Russian oil workers celebrated their professional holiday in September. Oil and Gas Industry Workers day was established 55 years ago in the USSR as a sign of appreciation for the specialists successfully satisfied both the needs of home and active front lines in WW2 times and made a significant contribution in post-war reconstruction. People continue to be the main asset for oil companies in Russia and abroad.
“Russian oil and gas industry is renowned worldwide for its high professionalism and dedication”, - OPEC’s Secretary General Mohammed Barkindo noted in his letter to the Minister of Energy of the Russian Federation Alexander Novak in honor of the day of workers of the oil and gas industry. “Oil workers are unsung heroes whose tireless efforts enable OPEC and our outside partners to make informed decisions. We must never take their work for granted,” – he added.
According to International Labor Organization reports, the world of work is currently undergoing profound changes. Digitalization, changing demographics and a transition to a green economy are setting up the new trends – automation and robotics that reduce the need for labor, herewith the ever raising competence requirements for the current personnel. Given this, each professional oil worker – in a very real sense – worths his weight in gold by being able to deliver high performance in current changing conditions.
ILO highlighted three main goals to support oil workers and other working men around the globe: increasing investment in people’s skills, strengthening labor guarantees and expanding social dialogue.
In the words of Anatoly Moskalenko, Vice President for Human Resources Management and Social Policy of PJSC LUKOIL, corporate programs fully comply with ILO’s vision: “Today, the oil and gas sector is facing new challenges that can significantly change professional areas of activity and, therefore, specifics of HR management and social work. In 2019 the Company launched a personnel performance and efficiency management system, based on the principles of modern leadership philosophy.” The new approach places a greater emphasis on the individual as the key driver behind achievement of the Company’s strategic goals.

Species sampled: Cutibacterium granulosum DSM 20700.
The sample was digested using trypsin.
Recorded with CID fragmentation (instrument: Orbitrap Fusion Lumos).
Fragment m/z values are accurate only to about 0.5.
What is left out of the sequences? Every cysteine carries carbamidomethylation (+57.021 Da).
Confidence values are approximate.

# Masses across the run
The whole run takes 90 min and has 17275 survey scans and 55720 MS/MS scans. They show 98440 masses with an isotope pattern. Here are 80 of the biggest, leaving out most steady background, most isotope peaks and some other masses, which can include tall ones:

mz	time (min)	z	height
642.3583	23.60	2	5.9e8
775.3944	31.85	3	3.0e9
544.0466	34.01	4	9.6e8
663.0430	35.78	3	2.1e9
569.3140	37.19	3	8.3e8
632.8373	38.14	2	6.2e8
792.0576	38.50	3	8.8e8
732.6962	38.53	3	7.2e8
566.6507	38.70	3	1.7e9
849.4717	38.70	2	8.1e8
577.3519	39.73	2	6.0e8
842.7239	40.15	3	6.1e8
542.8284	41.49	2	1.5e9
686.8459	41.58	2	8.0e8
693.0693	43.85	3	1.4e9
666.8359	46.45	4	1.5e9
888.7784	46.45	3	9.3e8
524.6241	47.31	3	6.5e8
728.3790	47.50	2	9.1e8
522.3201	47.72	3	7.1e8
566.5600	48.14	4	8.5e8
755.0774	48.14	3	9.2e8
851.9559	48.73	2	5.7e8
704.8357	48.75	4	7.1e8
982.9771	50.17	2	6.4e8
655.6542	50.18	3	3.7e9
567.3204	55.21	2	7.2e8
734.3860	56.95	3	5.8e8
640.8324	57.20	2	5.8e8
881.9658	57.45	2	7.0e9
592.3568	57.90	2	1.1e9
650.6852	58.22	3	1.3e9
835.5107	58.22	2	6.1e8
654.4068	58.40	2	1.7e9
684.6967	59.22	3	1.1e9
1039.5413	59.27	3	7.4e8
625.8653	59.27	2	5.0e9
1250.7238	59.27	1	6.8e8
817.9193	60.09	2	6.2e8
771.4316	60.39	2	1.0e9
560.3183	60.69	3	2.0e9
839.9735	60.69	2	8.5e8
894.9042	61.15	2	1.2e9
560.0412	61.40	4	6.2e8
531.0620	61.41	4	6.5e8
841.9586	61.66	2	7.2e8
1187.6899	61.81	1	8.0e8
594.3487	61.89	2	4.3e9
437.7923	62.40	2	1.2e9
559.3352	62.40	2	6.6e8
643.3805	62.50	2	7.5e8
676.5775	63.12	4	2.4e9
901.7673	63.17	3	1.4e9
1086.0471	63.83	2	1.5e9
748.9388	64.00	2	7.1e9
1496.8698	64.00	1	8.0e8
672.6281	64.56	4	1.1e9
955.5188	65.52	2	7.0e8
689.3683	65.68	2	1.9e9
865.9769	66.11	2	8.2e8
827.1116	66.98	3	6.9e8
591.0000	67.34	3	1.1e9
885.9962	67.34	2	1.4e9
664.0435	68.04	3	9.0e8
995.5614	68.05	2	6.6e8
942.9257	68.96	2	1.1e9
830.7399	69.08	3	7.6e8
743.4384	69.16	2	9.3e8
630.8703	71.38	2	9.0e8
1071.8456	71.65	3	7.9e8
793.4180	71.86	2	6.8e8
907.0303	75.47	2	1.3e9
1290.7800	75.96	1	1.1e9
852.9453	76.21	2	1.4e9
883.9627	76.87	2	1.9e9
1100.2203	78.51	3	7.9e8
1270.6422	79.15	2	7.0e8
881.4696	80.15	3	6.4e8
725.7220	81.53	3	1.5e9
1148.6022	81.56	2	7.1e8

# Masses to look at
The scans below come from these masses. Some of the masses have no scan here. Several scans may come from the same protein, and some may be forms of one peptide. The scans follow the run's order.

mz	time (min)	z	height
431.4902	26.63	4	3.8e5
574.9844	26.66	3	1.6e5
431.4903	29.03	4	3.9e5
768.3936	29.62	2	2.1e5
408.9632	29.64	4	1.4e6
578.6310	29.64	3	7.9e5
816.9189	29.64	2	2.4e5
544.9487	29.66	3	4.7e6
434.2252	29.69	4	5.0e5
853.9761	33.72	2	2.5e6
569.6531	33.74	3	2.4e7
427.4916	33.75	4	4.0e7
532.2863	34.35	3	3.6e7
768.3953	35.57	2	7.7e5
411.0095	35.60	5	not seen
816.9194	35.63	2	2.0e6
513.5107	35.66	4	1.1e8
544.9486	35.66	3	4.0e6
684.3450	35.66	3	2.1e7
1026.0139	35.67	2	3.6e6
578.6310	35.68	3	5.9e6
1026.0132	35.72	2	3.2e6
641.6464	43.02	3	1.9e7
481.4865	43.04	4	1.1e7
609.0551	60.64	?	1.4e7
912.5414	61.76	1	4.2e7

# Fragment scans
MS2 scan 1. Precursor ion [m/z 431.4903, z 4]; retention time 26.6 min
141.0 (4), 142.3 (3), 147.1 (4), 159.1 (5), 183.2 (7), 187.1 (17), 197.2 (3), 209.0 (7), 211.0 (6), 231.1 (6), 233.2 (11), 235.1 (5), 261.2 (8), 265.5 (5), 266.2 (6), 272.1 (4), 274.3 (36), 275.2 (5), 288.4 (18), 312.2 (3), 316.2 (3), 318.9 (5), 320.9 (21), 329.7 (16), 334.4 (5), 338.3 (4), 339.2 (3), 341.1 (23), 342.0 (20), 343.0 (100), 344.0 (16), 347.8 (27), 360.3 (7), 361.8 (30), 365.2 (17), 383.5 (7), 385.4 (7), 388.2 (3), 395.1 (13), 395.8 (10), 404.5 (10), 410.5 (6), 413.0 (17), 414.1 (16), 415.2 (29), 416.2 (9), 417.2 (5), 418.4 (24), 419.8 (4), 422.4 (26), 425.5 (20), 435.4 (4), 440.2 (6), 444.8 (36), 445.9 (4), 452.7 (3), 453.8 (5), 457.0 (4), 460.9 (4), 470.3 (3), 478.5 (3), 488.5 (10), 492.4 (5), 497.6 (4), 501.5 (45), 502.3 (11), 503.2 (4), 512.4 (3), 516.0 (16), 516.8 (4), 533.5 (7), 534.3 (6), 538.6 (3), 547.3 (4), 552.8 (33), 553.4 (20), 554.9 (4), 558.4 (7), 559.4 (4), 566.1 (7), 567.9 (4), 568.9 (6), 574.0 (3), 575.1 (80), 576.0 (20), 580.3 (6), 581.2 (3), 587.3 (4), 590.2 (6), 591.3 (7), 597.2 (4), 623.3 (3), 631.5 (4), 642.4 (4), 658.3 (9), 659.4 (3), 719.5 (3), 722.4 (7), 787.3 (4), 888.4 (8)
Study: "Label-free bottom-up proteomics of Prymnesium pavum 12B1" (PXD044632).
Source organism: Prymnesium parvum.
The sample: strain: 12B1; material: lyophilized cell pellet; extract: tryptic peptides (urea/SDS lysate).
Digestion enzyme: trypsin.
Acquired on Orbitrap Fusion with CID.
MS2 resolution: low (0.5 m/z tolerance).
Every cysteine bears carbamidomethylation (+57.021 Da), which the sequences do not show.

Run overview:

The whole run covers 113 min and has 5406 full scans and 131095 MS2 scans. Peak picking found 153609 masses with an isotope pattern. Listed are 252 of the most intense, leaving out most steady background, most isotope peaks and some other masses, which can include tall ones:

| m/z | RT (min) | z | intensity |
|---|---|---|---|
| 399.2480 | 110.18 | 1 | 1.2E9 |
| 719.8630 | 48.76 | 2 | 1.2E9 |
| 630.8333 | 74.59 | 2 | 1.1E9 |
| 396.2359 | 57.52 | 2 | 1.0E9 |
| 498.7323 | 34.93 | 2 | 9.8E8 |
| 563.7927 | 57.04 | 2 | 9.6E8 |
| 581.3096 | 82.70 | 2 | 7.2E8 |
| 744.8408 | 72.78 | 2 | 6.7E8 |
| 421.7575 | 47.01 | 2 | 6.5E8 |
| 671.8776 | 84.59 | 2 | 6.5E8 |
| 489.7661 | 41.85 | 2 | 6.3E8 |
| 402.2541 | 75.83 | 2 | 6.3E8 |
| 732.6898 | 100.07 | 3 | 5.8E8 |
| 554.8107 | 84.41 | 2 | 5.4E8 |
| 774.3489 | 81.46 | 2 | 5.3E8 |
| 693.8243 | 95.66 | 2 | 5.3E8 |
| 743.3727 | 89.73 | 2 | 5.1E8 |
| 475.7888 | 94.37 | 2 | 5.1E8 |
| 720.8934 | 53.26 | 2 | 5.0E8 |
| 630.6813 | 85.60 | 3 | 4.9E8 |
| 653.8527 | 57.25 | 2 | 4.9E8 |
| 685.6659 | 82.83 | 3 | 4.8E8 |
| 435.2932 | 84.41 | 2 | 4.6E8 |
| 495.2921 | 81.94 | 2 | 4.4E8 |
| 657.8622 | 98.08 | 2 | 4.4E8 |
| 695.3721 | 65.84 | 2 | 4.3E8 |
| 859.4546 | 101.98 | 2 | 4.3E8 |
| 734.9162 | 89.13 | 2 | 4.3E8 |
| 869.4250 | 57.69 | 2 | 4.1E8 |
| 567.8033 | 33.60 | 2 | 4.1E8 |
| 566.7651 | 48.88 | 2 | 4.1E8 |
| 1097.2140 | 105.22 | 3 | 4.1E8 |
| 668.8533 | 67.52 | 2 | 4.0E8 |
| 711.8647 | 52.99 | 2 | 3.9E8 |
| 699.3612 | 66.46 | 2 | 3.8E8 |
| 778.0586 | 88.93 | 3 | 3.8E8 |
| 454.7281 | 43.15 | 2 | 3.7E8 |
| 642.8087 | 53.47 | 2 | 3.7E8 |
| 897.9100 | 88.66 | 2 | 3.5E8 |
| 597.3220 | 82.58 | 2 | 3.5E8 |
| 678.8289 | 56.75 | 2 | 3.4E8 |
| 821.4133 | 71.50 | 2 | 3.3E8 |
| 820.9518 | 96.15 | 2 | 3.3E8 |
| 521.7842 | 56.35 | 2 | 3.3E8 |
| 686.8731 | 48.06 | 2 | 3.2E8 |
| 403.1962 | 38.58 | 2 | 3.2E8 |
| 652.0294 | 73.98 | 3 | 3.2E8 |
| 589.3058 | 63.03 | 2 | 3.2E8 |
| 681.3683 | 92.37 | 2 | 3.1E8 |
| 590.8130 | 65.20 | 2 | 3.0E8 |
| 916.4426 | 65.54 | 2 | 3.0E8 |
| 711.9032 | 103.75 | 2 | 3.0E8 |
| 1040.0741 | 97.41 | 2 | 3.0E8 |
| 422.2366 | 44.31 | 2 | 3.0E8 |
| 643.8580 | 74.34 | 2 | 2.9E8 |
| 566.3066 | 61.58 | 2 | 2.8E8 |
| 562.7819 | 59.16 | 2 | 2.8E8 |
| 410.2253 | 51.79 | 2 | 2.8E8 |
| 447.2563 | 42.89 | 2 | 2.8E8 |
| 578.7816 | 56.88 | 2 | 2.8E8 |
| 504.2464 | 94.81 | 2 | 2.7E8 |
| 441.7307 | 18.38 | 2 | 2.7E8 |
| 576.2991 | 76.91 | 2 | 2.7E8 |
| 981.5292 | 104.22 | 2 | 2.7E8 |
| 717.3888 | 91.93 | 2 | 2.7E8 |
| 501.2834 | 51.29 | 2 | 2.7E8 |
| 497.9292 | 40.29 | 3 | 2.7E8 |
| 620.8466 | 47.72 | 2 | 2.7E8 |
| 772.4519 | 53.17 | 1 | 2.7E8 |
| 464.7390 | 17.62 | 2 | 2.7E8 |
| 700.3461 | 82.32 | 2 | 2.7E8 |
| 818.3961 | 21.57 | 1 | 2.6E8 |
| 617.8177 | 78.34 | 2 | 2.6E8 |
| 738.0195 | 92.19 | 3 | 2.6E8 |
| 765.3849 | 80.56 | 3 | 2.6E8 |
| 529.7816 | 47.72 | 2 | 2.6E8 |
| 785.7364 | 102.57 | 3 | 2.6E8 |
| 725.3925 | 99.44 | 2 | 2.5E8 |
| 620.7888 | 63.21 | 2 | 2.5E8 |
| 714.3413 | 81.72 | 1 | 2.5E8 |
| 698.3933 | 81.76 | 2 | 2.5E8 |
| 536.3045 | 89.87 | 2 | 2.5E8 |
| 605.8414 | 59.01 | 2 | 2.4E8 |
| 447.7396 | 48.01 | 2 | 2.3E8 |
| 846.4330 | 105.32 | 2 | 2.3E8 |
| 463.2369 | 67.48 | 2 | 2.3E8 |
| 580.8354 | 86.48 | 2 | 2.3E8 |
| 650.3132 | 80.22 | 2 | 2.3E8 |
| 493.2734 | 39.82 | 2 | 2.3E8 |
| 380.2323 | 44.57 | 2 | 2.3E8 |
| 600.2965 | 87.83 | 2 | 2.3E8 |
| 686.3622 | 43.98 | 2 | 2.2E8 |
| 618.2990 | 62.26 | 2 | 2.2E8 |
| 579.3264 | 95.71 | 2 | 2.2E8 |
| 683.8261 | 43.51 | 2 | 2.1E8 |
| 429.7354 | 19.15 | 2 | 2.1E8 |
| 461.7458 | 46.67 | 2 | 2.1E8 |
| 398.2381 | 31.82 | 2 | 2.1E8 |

PJSC LUKOIL President Vagit Alekperov has decided to begin implementing leadership and engagement tools to facilitate a reliable and sustainable future for LUKOIL. Forward-looking changes are designed to ensure that the Company maintains its leading position in the industry.
This will require changes in the system used to make decisions, people management, training, motivation, and overall performance and efficiency assessments. Goal management, effective and inspiring interaction between managers and employees, constant feedback, and a modern system of productivity and performance management in a unified digital environment.
The first step has been to elaborate the project groups in the Exploration and Production business segment. This group of employees ensures that effective solutions are found to engineering and technical problems, while achieving operational and investment efficiency when implementing major and high-priority projects, both in Russia and abroad with Company’s and global experience and best practices are taken into account. This new approach will be further distributed to the corporate vertical system, backed by the constantly renewing regulatory framework.
LUKOIL employed over 105 thousand people, 41% female, which are more than 26% of managerial personnel. Company applies uniform principles for the talent development and respects personnel’s wish to achieve work-life balance. In LUKOIL Group entities parental leave is granted to both women and men.
Company endeavors the implementation of harmonized standards to working with our employees in all countries and regions where we operate, taking into account local specifics and features. LUKOIL’s basic approach is to employ the best professionals, while in foreign countries company strives to employ as many local professionals as possible, and provide them with employee training where necessary.